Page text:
The marine industry is a significant contributor to the UK economy, with 95% of the UK's exports and 75% of its imports transported by sea.
The industry operates in four key areas: naval, commercial, leisure and offshore renewable energy. The major players in naval include Babcock, BAE Systems, Rolls-Royce and BMT Group; in leisure, Sunseeker, Princess and Oyster Yachts; in commercial, Cammell Laird, Lloyds Register and A&P Group; and in offshore renewables, ORE Catapult, Harland and Wolff, EDF Energy and Siemens.
Trends and developments in the marine industry
The UK Marine Alliance Strategy aims to expand upon our current capabilities, leading the research and manufacture of tidal and wave energy devices and expanding the international customer base in naval, leisure craft and the commercial shipping markets.
As a trading nation surrounded by sea, it is fundamental to our economy that the sea lanes remain safe and open. The Strategic Defence and Security Review (SDSR) 2015 proposed four new dreadnought class submarines at the heart of the decision to maintain the continuous at sea deterrent (CASD). The next SDSR, due in 2020, will no doubt influence the naval marine strategy and UK industry going forward.
Meanwhile, the National Ship Building Strategy covers the strategy for the procurement of the new Type 26 Global Combat Ships and the Type 31e General Purpose Frigate.
Growing international pressure on reducing human impact on the environment has led to a binding international agreement brokered by the International Maritime Organisation to halve greenhouse gas emissions from ships at sea by 2050. This will drive innovation in alternative energy and efficiencies in order to achieve this challenging objective. The Marine Strategy Framework Directive (MSFD) is a European directive aimed at achieving or maintaining 'good environmental status' by 2020. Post-Brexit, the future of the MSFD is uncertain; however, the environmental and renewable energy targets imposed in the UK, EU and internationally will likely only become more stringent.
Further areas of opportunity for the marine industry are the design, integration, manufacture and operation of autonomous vessels and systems; the research and use of composites and other novel materials and technology; and the increased use of 3D printing.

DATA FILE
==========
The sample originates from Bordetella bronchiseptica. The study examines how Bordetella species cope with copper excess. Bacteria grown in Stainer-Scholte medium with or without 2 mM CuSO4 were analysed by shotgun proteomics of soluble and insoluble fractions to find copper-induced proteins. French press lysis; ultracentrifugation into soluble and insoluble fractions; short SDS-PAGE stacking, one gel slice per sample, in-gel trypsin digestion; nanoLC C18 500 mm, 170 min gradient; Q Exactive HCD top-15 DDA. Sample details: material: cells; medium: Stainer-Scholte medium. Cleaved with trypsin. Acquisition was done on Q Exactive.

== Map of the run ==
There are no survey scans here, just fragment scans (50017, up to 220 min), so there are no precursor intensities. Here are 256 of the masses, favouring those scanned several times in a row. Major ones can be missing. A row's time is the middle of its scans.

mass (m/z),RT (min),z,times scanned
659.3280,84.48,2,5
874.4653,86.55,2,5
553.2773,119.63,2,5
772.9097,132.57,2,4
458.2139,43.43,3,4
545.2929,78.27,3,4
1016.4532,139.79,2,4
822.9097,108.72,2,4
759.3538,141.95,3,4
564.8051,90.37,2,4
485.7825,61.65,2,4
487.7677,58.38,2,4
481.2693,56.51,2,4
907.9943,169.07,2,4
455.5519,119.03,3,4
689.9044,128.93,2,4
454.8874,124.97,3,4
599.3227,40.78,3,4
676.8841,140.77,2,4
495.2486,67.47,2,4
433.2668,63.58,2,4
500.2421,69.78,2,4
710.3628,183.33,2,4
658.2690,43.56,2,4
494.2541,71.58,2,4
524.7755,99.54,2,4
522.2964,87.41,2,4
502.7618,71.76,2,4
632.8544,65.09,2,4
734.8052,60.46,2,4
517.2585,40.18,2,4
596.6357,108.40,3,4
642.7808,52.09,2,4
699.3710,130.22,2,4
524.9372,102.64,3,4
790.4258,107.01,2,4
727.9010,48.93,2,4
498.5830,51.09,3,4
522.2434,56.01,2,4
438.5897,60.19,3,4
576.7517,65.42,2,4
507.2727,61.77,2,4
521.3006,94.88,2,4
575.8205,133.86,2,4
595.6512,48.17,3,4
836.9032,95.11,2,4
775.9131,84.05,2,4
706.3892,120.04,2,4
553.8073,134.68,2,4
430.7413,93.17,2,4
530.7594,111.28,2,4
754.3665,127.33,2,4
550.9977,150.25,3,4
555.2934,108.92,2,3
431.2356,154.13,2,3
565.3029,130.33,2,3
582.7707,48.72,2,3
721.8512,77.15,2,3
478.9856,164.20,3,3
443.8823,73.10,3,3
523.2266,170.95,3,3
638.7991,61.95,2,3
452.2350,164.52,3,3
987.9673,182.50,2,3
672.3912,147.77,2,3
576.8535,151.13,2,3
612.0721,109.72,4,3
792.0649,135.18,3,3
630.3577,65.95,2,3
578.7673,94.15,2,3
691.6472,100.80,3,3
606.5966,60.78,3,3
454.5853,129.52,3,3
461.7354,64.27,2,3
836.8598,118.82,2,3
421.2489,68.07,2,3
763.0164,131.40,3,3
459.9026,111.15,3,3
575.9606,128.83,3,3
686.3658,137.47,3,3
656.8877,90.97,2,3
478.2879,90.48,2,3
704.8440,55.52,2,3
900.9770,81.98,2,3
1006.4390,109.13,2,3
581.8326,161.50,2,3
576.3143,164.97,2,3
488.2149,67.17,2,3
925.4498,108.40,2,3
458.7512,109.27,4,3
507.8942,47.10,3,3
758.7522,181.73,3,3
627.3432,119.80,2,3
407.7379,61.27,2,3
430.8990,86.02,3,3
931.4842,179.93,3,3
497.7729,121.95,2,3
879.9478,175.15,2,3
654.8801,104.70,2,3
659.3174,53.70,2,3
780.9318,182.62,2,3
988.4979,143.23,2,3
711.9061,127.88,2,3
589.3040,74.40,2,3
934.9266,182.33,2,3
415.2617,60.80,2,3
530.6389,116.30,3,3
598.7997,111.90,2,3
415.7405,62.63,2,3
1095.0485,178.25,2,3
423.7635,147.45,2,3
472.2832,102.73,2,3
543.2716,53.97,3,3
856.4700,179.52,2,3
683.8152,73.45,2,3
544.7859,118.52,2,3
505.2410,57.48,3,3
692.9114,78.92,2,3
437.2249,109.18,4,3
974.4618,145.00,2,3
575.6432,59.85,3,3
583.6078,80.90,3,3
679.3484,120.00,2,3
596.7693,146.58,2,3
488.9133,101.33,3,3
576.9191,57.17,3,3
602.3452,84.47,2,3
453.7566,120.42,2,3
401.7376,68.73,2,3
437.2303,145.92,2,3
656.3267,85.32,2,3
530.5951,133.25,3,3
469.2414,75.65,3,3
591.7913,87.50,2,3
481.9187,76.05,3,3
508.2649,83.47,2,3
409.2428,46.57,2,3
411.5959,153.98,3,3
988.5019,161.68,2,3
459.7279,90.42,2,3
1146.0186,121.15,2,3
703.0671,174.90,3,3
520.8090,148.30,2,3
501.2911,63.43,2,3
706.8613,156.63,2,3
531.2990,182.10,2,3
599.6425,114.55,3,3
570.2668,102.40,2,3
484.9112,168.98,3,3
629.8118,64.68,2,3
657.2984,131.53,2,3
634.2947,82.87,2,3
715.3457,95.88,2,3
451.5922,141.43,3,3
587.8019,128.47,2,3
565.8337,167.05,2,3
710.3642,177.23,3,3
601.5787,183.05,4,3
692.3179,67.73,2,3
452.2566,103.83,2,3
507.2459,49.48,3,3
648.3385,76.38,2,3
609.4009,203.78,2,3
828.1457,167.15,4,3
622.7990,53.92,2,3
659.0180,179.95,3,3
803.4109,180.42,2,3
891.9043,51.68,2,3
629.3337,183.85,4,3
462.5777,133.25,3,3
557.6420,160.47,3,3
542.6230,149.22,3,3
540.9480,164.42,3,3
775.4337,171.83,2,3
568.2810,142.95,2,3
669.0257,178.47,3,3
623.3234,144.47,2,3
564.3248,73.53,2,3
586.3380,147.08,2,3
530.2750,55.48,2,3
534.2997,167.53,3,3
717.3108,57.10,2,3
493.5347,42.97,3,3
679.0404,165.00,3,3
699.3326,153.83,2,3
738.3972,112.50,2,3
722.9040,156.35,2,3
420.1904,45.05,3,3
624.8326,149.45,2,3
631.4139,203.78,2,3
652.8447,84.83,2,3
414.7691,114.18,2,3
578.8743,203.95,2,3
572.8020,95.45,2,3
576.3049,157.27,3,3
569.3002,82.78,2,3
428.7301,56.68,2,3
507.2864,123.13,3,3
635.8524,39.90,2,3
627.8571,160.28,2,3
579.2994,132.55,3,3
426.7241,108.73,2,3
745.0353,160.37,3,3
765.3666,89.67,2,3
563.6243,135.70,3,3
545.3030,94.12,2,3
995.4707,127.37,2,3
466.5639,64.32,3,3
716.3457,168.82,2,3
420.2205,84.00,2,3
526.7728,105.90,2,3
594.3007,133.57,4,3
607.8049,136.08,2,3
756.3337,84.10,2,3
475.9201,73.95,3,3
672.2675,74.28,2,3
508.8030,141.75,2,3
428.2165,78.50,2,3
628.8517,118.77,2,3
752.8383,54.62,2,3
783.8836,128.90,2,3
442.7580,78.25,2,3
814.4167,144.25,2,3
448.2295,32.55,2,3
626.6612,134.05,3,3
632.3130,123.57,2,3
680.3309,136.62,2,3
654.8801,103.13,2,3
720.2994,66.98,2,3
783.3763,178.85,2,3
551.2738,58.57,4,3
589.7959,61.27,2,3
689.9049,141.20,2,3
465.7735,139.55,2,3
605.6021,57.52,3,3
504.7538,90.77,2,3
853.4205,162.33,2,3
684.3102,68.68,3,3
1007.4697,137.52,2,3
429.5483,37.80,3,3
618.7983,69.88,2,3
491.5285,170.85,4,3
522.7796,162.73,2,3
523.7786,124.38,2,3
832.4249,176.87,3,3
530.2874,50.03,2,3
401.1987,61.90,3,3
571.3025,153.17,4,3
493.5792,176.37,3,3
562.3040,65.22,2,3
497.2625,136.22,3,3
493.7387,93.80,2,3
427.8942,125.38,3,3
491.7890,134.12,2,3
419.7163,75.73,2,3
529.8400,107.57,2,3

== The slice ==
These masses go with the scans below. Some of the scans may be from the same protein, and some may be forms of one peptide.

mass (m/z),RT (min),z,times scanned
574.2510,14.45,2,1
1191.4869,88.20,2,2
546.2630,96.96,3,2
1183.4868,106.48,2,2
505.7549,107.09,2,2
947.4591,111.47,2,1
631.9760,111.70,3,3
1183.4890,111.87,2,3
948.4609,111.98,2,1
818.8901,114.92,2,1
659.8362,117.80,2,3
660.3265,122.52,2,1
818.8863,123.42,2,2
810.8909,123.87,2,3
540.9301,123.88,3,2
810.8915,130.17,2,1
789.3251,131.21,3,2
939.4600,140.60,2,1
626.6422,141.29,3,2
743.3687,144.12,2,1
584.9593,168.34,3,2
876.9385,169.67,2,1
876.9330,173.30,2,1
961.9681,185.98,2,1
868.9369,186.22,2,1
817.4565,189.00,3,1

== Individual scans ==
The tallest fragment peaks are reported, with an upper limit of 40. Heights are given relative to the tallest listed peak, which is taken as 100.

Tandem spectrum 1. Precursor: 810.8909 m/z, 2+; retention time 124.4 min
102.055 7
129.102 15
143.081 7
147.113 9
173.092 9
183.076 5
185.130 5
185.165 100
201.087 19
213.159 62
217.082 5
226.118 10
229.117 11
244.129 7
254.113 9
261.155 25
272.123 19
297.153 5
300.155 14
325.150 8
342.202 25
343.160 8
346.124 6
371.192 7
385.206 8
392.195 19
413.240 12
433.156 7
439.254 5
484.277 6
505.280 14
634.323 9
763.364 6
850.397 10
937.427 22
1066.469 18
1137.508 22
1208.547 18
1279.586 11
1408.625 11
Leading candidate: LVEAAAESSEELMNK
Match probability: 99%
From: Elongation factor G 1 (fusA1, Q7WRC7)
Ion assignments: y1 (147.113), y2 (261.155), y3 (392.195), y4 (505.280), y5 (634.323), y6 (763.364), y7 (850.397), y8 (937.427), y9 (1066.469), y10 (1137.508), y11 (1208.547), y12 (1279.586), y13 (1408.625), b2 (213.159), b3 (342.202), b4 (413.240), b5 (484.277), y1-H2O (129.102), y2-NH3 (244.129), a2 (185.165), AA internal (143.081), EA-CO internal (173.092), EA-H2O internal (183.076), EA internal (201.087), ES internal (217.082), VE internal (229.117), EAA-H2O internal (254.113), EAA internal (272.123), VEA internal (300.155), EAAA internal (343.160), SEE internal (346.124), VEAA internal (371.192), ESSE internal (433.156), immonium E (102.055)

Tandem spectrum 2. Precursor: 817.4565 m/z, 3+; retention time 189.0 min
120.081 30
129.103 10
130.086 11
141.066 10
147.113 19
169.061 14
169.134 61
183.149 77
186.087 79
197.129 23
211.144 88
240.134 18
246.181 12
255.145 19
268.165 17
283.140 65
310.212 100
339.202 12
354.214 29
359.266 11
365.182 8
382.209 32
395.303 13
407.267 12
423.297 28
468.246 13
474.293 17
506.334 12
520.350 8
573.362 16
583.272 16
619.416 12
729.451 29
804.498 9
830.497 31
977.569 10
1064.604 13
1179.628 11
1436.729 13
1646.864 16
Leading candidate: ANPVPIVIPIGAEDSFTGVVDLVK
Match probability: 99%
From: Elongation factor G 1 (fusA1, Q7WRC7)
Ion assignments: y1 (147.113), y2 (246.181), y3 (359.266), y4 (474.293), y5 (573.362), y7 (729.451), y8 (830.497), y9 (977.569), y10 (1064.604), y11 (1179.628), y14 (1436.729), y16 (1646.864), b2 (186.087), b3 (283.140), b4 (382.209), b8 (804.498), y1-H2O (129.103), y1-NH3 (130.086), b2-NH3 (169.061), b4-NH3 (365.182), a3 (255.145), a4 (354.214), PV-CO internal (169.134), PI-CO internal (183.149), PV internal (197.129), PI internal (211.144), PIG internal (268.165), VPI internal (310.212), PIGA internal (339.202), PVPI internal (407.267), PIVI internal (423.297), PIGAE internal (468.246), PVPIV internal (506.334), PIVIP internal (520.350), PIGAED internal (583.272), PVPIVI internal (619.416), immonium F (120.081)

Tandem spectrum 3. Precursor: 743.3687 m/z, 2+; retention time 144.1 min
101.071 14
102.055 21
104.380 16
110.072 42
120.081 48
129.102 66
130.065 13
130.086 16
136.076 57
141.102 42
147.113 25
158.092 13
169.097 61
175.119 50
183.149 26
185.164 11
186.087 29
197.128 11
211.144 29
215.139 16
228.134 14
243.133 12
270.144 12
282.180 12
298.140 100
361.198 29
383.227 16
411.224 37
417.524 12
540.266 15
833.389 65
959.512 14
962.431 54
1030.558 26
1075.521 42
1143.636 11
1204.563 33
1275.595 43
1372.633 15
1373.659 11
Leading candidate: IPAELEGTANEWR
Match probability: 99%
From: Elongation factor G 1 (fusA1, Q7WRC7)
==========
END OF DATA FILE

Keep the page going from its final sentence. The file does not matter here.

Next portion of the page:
What life is like in the marine industry
The industry is generally heavily regulated by environmental, safety and nuclear leglisation.
Depending on your role, you could be based in a research laboratory, managing technical requirements, undertaking concept design, managing technical projects, working at sea or undertaking site surveys for renewable energy offshore wind farms.
The team size, travel requirements and range of products or services you'll work on varies, and the length of a project could be weeks to years. Cross-team collaboration is a must, given the requirement to liaise among technical, logistics, materials, subcontract, safety, design, commercial and manufacturing teams.
Getting a graduate engineering job in the marine industry
The industry is regulated, fast paced and competitive, so adaptability, an eye for innovation and a drive to continuously learn will help contribute to a successful career.
Large companies sometimes offer graduate schemes where you are able to 'test the water' in several different roles before choosing a career route, whereas a smaller firm may offer more responsibility sooner but in a certain technical or management role.
Progression opportunities vary and may be affected by the size of a company, so it is worth asking individual employers about this. One of your goals may be to achieve chartership, which can influence your pay and progression.
The highlights of a career in marine
- The industry has an exciting future.
- There are international opportunities for work and travel.
- You can make a positive difference to the UK's safety, economy and environment.
The marine industry seeks graduates from the following disciplines:
- power systems
Always check individual employers' requirements.
Thanks to Sarah Hilder for her help with this article. Sarah is a project manager at Babcock International Group. She has a masters in aerospace engineering from the University of Southampton and has been working in the industry for seven years.